Today, as you take your CBD or enjoy the cannabis plant however you prefer to do so, take some time to kick back and imagine a better, greener world. Imagine a world where cannabis is legal in all forms.
In this world, human beings work to heal nature while being healed by it. There's no more acrid smoke in the air, except for the fumes we willingly exhale as we tend to our backyard marijuana plots. Nobody is behind bars for marijuana possession; instead, everyone has a shot at a good job working with clean energy, rebuilding the world's infrastructure so that it relies on our natural resources—like wind, water, and sunshine. Everyone is healthier and calmer, because we all have access to plenty of nature's medicine. The pandemic is over, and we're all outside together in a park, with our reusable glass CBD canisters and our joints. The new Rihanna album is playing ambiently overhead.
Dreams, dreams… but this 4/20 and this Earth Day 2020, we all need some of those, right?
In addition to nationwide legalization, Canadian officials also announced plans to eliminate the waiting time and fees required to apply for criminal possession pardons.
Canada's legalization of recreational marijuana went into effect on Wednesday morning, making it the largest such legislation to date.
The move comes months after the Canadian House of Commons passed the Cannabis Act, a measure to curtail both underage marijuana use and the high profits earned through organized crime. The first retailers opened their doors at midnight in Newfoundland to long lines of eager customers who can now legally possess up to 30 grams in public and can cultivate up to four plants in their homes. Previously, possession of 30 grams was punishable by up to six months in prison.
In addition to nationwide legalization, Canadian officials also announced plans to eliminate the waiting time and fees required to apply for criminal possession pardons. At a news conference in Ottawa, public safety minister Ralph Goodale called the decision "a matter of basic fairness."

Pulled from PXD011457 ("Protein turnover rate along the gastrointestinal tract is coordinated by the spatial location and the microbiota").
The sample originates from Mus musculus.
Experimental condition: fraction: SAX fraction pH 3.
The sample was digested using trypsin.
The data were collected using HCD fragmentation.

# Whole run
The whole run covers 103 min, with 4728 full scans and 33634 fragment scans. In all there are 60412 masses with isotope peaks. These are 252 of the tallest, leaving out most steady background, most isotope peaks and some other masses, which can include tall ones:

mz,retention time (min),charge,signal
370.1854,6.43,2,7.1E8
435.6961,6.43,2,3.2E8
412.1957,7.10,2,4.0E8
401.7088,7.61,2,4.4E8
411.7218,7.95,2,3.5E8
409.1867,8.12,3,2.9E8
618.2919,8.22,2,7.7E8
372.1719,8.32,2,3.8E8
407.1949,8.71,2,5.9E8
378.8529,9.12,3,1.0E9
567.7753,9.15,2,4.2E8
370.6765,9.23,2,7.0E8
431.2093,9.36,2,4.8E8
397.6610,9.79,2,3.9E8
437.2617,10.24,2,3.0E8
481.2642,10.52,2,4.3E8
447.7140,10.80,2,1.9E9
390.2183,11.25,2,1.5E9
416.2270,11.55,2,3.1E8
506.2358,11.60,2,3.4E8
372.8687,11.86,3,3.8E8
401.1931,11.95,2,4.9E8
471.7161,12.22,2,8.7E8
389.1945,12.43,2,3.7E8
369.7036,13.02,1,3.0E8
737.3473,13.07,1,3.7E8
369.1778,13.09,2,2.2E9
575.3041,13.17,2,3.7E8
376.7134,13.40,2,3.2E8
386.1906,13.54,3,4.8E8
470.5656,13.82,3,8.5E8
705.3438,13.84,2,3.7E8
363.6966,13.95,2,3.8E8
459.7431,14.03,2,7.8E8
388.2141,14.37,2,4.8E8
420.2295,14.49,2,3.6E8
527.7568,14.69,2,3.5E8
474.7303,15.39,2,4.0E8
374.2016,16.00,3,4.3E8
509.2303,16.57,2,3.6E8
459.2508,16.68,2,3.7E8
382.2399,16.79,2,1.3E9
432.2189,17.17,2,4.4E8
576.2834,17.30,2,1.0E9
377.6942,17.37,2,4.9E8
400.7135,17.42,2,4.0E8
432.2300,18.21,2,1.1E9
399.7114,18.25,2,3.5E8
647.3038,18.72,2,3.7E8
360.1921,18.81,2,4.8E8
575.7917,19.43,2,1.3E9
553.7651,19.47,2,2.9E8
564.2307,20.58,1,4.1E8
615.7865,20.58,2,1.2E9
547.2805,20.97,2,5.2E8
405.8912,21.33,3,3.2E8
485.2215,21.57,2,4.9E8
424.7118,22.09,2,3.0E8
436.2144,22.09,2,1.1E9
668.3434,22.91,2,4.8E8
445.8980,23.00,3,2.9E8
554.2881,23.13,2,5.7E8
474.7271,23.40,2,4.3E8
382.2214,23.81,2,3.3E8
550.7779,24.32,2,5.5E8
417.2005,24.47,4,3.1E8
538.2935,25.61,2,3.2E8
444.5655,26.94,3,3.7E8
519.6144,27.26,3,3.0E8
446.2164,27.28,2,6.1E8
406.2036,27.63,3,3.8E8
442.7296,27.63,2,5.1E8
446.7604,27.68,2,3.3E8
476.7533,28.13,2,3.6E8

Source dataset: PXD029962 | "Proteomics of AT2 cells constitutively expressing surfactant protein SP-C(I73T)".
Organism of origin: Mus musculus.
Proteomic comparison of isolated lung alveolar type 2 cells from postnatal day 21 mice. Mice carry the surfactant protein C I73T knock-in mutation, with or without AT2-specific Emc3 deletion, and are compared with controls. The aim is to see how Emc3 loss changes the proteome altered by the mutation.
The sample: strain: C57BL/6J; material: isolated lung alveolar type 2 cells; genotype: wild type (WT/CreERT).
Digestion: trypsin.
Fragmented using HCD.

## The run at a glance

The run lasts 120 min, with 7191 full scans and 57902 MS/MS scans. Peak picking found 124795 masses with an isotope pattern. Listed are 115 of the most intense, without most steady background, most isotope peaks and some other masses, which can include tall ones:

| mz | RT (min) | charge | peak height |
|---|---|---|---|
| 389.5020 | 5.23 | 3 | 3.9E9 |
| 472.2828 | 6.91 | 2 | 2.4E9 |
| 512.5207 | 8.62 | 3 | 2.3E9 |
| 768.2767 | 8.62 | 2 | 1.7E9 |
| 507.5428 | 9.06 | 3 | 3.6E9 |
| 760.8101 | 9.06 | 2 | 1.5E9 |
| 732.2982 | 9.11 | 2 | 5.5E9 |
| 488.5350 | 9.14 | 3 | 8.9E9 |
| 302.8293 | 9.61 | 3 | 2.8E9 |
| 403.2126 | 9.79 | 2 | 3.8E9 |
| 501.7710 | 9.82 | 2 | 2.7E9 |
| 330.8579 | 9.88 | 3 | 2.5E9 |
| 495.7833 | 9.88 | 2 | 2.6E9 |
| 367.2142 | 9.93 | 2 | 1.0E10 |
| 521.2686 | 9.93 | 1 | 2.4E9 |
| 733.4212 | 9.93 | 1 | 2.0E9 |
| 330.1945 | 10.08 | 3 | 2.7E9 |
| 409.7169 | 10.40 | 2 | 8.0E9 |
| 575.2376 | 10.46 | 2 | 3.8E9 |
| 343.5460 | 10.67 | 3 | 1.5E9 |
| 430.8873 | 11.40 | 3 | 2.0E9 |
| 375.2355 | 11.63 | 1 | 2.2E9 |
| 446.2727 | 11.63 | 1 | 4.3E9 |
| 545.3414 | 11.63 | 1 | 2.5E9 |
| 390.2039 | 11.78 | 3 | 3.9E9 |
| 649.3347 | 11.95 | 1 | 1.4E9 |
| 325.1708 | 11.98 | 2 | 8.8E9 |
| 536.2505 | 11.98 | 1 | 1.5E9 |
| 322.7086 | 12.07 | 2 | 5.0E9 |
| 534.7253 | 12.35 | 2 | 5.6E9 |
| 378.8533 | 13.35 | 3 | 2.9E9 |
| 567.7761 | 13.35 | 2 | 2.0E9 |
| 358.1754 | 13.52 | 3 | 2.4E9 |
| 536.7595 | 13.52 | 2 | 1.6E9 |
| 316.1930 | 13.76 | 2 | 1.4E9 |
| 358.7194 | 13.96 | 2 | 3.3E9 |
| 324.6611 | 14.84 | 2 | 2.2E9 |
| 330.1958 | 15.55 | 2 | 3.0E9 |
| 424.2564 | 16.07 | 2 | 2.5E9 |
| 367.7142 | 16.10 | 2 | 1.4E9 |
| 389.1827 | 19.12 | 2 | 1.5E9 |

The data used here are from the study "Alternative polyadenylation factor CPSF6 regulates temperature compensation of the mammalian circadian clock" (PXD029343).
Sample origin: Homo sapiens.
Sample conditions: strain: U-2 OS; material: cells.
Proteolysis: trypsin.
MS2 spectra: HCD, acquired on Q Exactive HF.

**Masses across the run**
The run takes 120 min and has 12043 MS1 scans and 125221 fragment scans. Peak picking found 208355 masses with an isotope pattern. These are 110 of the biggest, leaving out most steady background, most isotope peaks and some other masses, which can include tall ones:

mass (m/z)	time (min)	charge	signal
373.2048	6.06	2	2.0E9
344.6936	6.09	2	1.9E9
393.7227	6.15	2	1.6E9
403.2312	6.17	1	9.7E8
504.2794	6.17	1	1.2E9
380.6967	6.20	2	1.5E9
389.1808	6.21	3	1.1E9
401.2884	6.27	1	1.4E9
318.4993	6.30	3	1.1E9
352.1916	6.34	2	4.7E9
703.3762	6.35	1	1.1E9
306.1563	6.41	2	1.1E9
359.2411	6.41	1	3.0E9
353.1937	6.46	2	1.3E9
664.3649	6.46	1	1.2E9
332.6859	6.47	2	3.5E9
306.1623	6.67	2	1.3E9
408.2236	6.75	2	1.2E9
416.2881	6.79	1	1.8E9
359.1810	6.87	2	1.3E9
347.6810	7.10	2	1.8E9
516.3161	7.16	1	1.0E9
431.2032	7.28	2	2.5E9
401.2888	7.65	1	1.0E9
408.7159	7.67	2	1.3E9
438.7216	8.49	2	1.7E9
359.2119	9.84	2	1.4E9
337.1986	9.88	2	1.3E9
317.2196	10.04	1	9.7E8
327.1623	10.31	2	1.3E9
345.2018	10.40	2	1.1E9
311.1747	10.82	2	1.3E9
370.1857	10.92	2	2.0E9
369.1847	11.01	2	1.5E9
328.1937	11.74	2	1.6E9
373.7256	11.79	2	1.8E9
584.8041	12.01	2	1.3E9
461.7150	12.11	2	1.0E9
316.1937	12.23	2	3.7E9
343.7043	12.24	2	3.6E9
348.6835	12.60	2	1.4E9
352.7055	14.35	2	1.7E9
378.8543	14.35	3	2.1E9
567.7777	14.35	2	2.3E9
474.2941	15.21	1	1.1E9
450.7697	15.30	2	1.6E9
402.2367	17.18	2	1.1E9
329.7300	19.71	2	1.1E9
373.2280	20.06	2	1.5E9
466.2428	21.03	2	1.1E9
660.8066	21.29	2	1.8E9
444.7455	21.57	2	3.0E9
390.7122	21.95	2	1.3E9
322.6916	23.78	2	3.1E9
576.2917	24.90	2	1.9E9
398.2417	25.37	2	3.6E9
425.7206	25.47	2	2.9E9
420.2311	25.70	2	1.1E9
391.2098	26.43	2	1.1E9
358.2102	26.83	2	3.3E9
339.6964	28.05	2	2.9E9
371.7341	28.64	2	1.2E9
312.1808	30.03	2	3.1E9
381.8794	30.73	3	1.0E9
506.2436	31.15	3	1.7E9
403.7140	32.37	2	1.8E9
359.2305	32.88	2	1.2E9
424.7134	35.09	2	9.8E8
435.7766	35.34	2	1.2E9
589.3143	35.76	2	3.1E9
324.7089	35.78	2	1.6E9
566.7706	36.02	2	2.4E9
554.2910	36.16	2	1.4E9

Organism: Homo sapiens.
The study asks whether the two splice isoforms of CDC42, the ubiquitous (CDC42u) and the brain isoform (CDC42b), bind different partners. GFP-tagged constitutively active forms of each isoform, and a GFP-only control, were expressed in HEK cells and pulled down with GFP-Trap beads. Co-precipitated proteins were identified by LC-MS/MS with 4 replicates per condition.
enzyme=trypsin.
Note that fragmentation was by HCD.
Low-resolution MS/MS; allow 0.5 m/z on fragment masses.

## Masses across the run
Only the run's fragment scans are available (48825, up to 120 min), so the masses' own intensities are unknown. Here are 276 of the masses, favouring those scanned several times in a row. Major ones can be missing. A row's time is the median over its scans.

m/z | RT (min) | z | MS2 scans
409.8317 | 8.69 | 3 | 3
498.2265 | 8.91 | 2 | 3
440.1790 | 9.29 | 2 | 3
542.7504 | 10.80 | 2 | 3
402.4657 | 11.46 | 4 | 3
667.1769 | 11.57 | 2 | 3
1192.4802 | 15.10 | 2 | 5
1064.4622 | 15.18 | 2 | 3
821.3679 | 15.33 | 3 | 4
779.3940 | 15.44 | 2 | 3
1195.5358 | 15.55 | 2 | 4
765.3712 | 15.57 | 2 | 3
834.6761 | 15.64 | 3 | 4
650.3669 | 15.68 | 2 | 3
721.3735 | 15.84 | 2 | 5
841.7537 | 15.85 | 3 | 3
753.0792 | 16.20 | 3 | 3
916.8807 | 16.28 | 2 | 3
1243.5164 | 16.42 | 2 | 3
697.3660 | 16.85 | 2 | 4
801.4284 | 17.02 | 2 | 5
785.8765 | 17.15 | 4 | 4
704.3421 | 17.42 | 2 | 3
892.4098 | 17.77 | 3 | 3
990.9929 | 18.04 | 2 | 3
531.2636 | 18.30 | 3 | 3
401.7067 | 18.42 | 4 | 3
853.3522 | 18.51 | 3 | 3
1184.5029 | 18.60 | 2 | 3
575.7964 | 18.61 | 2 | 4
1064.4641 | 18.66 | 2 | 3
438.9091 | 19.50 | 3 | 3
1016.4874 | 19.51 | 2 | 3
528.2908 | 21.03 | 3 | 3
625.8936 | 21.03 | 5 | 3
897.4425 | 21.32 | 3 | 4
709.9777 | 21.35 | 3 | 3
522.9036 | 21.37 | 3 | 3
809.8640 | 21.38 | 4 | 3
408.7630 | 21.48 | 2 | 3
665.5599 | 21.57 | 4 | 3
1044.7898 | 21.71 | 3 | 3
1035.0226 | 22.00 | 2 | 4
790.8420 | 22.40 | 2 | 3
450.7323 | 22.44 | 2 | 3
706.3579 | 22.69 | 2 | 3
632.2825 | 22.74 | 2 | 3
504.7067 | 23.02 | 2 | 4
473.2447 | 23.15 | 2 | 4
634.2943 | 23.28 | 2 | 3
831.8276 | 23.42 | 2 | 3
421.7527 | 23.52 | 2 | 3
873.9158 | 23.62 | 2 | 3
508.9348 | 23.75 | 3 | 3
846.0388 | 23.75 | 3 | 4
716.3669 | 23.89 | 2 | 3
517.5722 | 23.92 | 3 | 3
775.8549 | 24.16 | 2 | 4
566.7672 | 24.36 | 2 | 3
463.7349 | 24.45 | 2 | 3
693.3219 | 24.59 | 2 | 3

Retailers and dispensaries must be federally licensed, but regulations will be implemented and enforced on a provincial level. Newfoundland and Montreal, for example, will allow operation of dispensaries. Toronto will not. Cannabis will be available for purchase online in all provinces, though the legal age varies from 18 to 19 in different locations.
The news is considered a big victory for Prime Minister Justin Trudeau, who campaigned on the promise of marijuana legalization three years ago and has been working on the legislation since 2016. It's the latest in the notoriously progressive politician's track record: he's championed the Paris environmental accord, welcomed 40,000 Syrian refugees, and has been outspoken about his pro-choice views. According to Trudeau, cannabis legalization is the next natural step to reflect the country's liberal-mindedness and evolving views on a substance already widely used by its populace.
It’s been too easy for our kids to get marijuana - and for criminals to reap the profits. Today, we change that. Ou… https://t.co/MKNLGgoX8r— Justin Trudeau (@Justin Trudeau)1529453515.0
Canadians celebrated the new legislation from coast to coast, cheering as early sales were made and throwing New Year's Eve-like parties to welcome the new laws. Not everyone was riding the high, however. An op-ed published in the Canadian Medical Association Journal warned against "the known and unknown health hazards" of cannabis use, and expressed concern about how large companies, now able to legally market their products, might target younger audiences.
The op-ed reflected a general suspicion of Big Bud similar to that of Big Pharma, Alcohol, and Tobacco. Legalization is also expected to have a strong impact on the Canadian economy, drawing money from tourists seeking a legal smoking experience on top of an industry already projected to reach an estimated $5 billion by 2020.
Rebecca Linde is a writer and cultural critic in NYC. She tweets about pop culture and television @rklinde.
Have you ever wanted to grow your own pot?
Last Friday was 4/20. Maybe you took off from work. Maybe your 8am chemistry lecture was a little bit better than usual. Maybe you're a goody two shoes and you waited until you finished up all your responsibilities before taking a toke. Either way, we know you celebrated.
Don't be paranoid though, we're not judging.
Or are we? We're not. Don't worry so much. You need to relax.